News of cops shooting unarmed Black people and the aftermath wake of destruction jolts me every damn time. I want to be informed but I must control the flow. The details. Inner tension between wanting to be safe and wanting criminal justice for Black people blankets my fearful dawn. Having cops on every corner makes me feel safe. Having cops on every corner is meant to deter Black men. Having cops on every corner demonstrates there is no criminal justice, no economic justice, no environmental justice, no educational justice, no spiritual justice. The system is completely broken. 

That sexy Chicago voice breathes a bit of cheer into the morning as I set out into my beautifully landscaped, dangerous, noisy, boarded up neighborhood. A neighborhood I will never leave.

Soul Clawing Days

Anne Lamott, a popular soul-searching memoirist, live-Zoomed a teaching on writing recently. She emphasized two major points: 1) stop not writing, and; 2) no one cares if you’re writing, especially your family and friends. Anne told us to be likable narrators, never vengeful and don’t antagonize the reader.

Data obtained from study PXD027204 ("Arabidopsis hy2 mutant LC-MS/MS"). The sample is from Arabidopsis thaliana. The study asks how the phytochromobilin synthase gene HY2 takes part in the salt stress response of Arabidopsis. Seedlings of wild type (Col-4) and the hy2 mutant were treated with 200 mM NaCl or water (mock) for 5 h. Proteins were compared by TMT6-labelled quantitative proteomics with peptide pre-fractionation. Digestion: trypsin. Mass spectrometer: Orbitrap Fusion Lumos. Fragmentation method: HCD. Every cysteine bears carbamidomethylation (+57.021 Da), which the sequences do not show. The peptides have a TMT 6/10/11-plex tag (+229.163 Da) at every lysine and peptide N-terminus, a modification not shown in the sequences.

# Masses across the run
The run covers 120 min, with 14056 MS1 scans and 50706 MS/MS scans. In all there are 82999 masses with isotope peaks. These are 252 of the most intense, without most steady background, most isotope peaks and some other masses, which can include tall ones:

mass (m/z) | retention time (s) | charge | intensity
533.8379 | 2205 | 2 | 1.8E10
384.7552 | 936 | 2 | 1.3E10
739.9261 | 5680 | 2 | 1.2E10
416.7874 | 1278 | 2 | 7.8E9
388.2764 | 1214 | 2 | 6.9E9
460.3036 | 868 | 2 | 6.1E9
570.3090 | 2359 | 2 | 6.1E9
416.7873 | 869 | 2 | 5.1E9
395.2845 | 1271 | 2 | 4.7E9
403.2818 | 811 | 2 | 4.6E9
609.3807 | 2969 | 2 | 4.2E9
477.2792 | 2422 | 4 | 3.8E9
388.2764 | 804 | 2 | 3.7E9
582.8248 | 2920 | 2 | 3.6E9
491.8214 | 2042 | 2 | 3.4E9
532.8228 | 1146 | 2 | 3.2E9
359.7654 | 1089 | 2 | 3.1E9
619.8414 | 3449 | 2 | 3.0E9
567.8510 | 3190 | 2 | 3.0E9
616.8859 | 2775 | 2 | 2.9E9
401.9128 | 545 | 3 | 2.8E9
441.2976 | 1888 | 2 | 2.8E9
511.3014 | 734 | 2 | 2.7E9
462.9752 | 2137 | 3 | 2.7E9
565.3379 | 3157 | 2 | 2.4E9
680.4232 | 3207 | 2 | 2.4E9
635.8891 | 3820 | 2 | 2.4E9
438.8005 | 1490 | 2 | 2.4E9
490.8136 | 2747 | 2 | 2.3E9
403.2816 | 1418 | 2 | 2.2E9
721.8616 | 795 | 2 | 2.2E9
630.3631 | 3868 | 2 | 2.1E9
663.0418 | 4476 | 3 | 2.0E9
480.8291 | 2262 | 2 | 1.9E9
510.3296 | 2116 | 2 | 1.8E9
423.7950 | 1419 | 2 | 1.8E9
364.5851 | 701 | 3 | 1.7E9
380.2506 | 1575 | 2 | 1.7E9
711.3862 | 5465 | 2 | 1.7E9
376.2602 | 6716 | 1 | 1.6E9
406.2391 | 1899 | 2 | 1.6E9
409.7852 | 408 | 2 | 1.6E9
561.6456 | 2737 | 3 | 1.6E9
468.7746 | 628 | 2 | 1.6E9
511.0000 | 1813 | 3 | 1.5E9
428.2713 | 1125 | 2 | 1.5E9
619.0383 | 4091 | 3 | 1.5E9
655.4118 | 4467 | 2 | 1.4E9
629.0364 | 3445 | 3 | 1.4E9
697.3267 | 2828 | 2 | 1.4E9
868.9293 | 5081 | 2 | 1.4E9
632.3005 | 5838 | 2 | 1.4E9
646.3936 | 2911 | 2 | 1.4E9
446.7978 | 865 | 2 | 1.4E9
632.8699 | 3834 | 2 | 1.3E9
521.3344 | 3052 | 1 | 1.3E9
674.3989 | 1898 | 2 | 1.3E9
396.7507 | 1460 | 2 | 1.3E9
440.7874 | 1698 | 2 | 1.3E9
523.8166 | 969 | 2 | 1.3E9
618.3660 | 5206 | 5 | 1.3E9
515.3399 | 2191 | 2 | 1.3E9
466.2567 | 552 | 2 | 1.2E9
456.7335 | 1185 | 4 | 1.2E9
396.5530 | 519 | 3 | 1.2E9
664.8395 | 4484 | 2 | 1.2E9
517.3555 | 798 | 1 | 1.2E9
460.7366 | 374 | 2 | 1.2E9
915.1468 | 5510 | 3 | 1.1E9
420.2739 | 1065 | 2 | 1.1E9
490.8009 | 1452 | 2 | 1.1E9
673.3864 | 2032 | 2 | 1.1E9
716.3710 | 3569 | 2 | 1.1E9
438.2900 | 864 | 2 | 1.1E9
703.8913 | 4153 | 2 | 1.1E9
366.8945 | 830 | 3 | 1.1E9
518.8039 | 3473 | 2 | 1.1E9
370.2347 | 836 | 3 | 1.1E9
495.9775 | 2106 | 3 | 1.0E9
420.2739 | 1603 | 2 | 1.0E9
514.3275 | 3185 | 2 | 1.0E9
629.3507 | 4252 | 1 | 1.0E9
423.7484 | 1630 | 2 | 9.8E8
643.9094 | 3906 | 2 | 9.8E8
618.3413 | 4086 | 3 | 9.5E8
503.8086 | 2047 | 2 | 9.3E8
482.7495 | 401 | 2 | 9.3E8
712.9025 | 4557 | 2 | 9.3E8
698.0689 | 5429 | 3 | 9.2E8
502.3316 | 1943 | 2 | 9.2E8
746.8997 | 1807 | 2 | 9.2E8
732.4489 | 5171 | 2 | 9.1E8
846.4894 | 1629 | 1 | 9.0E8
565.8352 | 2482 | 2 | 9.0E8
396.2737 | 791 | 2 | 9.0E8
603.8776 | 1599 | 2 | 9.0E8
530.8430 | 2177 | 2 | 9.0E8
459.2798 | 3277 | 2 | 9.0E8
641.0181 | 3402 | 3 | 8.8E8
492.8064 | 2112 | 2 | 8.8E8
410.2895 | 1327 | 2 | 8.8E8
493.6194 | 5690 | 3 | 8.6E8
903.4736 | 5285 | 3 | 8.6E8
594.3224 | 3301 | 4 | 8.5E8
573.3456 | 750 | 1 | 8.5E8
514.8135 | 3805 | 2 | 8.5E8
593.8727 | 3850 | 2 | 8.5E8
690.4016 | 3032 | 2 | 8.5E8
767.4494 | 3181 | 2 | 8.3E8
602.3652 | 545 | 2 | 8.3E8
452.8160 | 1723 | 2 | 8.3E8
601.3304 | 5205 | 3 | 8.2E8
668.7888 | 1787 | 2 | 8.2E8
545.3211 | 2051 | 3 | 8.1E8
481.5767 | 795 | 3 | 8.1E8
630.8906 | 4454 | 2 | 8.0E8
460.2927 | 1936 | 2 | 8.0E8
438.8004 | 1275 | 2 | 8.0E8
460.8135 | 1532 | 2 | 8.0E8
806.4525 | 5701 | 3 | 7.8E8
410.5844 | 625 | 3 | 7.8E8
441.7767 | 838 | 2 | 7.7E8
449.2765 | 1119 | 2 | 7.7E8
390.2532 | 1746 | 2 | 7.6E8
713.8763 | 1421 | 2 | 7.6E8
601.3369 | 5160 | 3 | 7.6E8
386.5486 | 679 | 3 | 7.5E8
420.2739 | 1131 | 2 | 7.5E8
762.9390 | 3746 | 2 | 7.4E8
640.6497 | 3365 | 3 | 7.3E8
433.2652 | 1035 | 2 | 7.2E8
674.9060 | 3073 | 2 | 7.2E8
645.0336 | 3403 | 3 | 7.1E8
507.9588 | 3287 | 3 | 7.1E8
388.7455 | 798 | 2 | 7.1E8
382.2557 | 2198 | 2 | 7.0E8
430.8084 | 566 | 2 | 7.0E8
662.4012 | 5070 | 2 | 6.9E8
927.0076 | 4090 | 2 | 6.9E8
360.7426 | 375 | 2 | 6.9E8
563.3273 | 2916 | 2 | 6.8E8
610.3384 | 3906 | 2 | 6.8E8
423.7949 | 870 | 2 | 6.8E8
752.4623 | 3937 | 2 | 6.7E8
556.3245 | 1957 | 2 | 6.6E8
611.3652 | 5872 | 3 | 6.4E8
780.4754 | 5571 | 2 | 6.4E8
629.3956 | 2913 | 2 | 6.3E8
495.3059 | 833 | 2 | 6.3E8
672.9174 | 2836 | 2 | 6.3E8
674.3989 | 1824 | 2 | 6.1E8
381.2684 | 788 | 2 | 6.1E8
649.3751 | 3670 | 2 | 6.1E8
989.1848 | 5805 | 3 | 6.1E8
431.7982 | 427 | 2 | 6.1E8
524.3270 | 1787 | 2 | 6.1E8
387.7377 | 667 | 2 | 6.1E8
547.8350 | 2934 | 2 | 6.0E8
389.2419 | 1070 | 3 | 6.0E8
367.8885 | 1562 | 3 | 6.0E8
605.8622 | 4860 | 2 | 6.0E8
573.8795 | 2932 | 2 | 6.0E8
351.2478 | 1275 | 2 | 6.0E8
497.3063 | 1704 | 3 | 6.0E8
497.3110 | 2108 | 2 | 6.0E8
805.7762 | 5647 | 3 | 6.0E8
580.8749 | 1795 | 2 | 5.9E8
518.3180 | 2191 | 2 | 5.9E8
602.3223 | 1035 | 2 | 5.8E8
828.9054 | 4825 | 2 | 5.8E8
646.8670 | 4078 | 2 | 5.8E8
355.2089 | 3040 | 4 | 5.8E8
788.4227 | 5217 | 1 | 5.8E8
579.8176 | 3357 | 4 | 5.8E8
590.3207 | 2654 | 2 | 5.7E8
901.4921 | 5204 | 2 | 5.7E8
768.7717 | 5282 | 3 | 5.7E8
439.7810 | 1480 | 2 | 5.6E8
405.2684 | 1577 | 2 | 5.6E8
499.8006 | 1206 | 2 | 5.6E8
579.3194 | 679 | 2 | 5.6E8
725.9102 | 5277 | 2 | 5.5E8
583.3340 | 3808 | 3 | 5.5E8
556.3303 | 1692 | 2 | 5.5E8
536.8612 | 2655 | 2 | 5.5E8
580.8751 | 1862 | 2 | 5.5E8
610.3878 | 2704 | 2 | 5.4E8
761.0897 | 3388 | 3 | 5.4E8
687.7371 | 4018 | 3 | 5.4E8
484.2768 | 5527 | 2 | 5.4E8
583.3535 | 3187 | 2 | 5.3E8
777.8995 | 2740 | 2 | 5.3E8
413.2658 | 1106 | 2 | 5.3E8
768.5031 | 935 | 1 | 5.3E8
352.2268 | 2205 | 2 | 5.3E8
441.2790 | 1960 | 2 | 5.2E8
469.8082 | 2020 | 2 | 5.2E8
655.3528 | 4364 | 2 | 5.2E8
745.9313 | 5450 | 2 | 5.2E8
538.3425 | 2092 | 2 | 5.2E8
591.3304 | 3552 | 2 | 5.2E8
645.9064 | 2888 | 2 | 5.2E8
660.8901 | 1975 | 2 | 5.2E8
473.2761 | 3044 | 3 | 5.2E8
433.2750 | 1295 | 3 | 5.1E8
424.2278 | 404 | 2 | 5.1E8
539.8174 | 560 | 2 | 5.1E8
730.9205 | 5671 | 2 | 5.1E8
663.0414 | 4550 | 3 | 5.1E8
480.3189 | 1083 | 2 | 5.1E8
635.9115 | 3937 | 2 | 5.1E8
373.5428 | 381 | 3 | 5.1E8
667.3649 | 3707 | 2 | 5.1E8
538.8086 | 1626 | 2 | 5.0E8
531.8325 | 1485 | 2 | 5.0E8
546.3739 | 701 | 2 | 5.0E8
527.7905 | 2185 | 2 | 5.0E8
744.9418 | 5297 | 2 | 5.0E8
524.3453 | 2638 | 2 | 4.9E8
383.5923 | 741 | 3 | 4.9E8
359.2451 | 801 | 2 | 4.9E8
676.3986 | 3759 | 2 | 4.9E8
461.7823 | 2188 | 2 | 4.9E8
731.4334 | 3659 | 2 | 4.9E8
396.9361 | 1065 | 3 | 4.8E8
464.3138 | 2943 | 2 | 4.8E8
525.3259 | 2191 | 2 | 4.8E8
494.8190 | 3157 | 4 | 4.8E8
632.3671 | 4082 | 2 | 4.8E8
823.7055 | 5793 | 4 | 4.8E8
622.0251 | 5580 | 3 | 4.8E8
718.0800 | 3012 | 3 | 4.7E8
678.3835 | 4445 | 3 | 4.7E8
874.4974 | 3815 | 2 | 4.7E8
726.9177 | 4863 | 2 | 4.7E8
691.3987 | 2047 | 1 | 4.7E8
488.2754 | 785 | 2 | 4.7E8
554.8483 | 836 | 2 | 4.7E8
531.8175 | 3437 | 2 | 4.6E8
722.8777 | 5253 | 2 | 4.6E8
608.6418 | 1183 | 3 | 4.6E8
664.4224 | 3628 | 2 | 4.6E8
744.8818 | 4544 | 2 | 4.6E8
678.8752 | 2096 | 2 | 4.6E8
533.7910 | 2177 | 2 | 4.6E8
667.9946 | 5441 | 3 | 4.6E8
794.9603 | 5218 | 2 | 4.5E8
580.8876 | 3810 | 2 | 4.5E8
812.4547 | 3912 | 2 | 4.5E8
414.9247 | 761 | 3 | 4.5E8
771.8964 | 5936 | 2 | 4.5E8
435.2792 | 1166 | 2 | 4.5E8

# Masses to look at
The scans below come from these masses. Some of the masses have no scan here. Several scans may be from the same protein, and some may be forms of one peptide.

I risk being an “un”likable antagonistic narrator in writing about the looting and violence in my downtown Chicago neighborhood, the Gold Coast. An amalgam of landscaped mansions, row houses and mixed income highrises, the Gold Coast rose in the wake of the 1871 Great Chicago Fire. Wealthy industrialists built North Lake Shore Drive to front their new mansions. In the late 1980s, the Gold Coast was the second most affluent neighborhood in the United States, behind Manhattan’s Upper East Side.  I’m neither affluent nor near-affluent. I live in the Gold Coast to be safe.